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Making the leap to the cloud
At Gilbert + Tobin, we have a problem with our email: We have far too much email, as lawyers generally need to keep almost every document that relates to the work they do, having no limit on the size of their mailboxes.
Our largest mailbox is pushing 45 GB, and we have quite a number of users whose mailboxes are in excess of 20 GB. These are numbers that would make a Microsoft Exchange architect blush, as the system was just not intended to handle that volume of data on a per-user basis.
So our IT department has been exploring ways to manage our escalating email infrastructure and storage requirements.
The other day I attended a pitch from a cloud vendor that provides a hosted email archiving solution. It was one of the best vendor presentations I’ve attended. The product is well developed and slick, and would allow us to move all our archived emails off our infrastructure.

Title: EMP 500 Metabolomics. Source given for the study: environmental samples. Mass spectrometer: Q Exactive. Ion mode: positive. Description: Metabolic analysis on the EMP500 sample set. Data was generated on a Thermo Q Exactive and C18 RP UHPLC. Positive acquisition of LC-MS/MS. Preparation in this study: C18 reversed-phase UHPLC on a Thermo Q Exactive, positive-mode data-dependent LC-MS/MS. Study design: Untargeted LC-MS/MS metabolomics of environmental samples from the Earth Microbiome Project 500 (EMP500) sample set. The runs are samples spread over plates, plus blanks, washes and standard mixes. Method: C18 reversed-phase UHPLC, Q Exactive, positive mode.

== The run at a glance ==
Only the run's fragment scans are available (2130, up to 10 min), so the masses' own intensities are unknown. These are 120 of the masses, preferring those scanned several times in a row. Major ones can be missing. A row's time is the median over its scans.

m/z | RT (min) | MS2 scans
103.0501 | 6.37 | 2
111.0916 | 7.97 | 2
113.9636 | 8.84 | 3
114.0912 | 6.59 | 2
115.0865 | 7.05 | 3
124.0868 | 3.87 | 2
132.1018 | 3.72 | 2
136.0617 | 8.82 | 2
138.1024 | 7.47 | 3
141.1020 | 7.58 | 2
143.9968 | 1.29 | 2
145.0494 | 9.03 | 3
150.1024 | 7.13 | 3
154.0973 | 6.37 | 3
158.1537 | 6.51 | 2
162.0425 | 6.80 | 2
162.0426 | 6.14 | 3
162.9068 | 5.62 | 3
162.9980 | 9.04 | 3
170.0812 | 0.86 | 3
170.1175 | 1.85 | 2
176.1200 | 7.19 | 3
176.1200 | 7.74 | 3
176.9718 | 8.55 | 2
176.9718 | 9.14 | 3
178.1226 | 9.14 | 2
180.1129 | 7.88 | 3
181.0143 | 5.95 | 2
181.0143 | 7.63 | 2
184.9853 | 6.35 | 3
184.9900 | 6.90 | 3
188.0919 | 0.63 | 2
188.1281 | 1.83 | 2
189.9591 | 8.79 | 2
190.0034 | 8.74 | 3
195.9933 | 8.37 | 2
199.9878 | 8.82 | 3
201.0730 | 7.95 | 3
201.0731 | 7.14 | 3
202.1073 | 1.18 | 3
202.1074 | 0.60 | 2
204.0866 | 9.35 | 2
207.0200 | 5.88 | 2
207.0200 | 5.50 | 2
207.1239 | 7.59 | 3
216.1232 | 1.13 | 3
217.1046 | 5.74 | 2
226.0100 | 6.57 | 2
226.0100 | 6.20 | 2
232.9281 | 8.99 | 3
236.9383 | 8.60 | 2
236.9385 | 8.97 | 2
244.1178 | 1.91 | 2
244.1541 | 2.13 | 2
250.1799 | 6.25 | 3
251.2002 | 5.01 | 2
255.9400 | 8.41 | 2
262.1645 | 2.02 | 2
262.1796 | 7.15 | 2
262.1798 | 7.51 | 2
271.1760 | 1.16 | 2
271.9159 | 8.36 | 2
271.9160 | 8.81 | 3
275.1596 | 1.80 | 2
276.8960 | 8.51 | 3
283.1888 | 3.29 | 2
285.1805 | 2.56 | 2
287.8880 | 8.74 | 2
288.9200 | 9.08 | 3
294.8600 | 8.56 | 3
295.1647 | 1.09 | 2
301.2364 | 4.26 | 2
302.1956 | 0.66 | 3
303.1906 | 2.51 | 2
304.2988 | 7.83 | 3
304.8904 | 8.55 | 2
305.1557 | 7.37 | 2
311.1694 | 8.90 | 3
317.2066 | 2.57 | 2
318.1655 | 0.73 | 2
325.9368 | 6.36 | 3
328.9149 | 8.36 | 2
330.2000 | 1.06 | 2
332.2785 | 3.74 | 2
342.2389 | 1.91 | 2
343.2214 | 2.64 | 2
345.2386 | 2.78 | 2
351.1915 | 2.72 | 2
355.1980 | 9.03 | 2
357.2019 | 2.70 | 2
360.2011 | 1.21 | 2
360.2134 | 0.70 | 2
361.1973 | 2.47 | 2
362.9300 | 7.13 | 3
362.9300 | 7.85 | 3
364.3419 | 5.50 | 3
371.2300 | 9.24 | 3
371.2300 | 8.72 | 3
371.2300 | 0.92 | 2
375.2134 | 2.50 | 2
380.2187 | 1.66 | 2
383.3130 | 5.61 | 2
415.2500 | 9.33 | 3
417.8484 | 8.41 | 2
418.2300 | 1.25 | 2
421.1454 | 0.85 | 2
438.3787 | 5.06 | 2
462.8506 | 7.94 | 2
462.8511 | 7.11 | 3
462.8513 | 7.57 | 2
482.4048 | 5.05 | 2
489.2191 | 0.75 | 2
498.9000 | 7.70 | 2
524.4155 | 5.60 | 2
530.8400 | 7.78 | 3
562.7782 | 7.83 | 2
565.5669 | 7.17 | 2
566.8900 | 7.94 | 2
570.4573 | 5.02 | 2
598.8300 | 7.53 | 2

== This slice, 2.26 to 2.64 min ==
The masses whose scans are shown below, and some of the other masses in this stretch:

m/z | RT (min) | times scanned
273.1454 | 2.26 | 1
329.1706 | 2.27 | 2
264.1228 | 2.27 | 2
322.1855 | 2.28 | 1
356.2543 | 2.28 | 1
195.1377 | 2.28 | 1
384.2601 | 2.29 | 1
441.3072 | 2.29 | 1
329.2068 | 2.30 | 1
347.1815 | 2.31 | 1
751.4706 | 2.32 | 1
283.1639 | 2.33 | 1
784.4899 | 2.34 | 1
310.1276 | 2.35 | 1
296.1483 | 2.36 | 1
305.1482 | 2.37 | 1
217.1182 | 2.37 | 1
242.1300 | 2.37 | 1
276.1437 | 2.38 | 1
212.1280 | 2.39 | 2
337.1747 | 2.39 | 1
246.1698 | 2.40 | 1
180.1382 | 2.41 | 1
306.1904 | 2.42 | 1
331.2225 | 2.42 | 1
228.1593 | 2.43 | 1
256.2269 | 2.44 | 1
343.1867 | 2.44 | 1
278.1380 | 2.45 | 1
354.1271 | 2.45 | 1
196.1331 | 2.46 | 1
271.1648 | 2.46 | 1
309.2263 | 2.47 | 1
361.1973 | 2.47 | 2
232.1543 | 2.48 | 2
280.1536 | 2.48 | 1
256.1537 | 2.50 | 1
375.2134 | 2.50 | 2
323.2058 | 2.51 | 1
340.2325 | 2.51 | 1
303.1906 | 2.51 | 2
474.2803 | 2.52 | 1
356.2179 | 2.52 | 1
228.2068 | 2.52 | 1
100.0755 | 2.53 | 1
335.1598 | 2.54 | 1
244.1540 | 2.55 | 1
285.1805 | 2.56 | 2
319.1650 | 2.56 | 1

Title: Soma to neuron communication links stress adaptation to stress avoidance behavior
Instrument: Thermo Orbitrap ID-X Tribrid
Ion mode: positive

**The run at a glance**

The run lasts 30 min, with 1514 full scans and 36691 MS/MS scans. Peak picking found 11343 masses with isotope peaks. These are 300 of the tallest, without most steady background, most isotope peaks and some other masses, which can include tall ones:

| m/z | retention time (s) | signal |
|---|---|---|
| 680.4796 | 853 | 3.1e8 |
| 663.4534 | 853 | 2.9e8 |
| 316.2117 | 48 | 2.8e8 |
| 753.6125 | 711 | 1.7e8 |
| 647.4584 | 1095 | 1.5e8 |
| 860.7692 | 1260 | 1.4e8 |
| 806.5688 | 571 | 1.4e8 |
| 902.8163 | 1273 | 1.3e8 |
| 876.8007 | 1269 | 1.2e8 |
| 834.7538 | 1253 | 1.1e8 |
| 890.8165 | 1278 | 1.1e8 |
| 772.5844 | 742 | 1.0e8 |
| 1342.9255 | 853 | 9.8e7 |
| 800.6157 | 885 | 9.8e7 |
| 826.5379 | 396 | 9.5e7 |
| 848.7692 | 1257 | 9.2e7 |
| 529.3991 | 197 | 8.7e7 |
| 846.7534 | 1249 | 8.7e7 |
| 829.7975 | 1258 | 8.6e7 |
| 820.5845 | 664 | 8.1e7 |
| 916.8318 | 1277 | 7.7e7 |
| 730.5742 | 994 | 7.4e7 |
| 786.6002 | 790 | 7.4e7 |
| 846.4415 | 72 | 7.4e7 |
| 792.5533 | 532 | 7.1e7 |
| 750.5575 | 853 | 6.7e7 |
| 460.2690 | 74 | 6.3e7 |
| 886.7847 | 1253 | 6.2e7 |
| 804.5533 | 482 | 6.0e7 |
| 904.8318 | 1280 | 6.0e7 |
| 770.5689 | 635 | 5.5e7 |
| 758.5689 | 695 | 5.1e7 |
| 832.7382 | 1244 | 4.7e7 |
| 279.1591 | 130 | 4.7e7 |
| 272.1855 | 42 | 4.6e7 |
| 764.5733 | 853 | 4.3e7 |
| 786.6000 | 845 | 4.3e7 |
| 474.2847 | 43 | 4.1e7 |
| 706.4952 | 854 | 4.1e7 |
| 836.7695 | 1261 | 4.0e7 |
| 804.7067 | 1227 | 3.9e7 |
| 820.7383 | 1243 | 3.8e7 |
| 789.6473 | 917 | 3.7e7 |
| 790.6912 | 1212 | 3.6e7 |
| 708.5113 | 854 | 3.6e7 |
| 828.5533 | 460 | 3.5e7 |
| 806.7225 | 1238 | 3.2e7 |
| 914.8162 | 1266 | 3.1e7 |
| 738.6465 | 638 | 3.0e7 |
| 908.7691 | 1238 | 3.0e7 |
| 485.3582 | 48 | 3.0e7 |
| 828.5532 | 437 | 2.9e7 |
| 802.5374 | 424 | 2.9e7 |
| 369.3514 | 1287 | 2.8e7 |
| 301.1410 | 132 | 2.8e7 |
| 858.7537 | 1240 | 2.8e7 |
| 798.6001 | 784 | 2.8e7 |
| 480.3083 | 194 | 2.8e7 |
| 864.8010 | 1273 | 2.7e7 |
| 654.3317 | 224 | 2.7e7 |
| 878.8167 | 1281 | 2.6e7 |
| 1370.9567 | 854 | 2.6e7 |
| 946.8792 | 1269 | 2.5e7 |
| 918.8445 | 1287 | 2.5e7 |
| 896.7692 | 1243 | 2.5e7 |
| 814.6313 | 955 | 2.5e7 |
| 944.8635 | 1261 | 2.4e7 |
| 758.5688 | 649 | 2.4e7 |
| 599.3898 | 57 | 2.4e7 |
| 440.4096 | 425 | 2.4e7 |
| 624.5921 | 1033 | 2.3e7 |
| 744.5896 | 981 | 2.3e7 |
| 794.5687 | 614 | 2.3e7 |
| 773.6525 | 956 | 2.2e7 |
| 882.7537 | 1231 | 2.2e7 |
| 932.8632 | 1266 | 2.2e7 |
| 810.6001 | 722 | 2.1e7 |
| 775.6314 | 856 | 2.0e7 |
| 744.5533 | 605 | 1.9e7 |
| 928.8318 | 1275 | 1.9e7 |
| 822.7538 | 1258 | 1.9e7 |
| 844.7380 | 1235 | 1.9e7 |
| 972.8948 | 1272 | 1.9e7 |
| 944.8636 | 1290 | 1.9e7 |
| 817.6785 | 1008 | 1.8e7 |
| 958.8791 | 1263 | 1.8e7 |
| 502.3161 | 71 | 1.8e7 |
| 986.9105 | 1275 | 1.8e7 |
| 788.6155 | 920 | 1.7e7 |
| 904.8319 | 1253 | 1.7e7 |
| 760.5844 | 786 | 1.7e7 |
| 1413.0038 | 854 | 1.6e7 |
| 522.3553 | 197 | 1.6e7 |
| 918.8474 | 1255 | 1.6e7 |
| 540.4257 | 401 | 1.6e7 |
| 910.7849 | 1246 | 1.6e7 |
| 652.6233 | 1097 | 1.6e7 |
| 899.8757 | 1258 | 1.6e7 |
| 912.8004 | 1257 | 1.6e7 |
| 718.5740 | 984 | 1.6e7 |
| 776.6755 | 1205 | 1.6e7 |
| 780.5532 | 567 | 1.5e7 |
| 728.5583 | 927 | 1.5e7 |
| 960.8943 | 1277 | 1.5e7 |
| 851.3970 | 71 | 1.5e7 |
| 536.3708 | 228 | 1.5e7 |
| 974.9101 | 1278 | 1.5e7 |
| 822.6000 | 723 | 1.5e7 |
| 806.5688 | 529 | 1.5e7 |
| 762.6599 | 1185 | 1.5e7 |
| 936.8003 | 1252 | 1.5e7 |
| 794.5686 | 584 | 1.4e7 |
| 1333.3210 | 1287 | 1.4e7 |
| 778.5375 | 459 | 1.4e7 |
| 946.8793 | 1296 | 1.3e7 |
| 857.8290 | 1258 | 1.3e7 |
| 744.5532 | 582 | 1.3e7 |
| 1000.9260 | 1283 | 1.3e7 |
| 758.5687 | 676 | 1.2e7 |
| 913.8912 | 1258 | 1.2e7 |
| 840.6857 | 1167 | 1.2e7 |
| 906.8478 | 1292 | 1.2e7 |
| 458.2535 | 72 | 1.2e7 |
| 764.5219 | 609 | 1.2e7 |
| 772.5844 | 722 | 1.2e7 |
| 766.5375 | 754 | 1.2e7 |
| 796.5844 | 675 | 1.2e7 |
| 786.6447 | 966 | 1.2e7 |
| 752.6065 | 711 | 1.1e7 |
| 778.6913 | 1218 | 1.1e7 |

Naturally, the offering reflects sound industry practice in relation to security and resiliency: Our data would be stored on infrastructure in an active-active configuration in two geographically diverse tier 1 data centres; our data would be encrypted in transit and at rest.; the vendor's security procedures are certified to ISO27001, and so on.
And if that wasn’t attractive enough, when finance crunched the numbers on the capex and opex savings, as one of the owners of our business I couldn’t help but think it was a forgone conclusion that we ought to implement such a solution.
I’m sure you’ve heard similar stories countless times, and I’m telling you nothing new. But this is something you may not have heard: After reading the contract, which the vendor expects us to sign from start to finish, I soon discovered that what was being offered to me did not seem to stack up.
The contract doesn't require the vendor to implement the security procedures I described above, it does not contain adequate promises in relation to the protection of personal information to enable us to comply with our statutory privacy obligations to our staff and clients, and it does not limit where and in what type of data centre they may move our data to.
And as if that wasn’t bad enough, if we could find something the vendor had failed to do under the contract, it didn’t accept responsibility for the integrity of the data it stores for us (hello, it’s a data archiving solution), and the financial limits on the its liability meant it would never be worth suing them for anything anyway.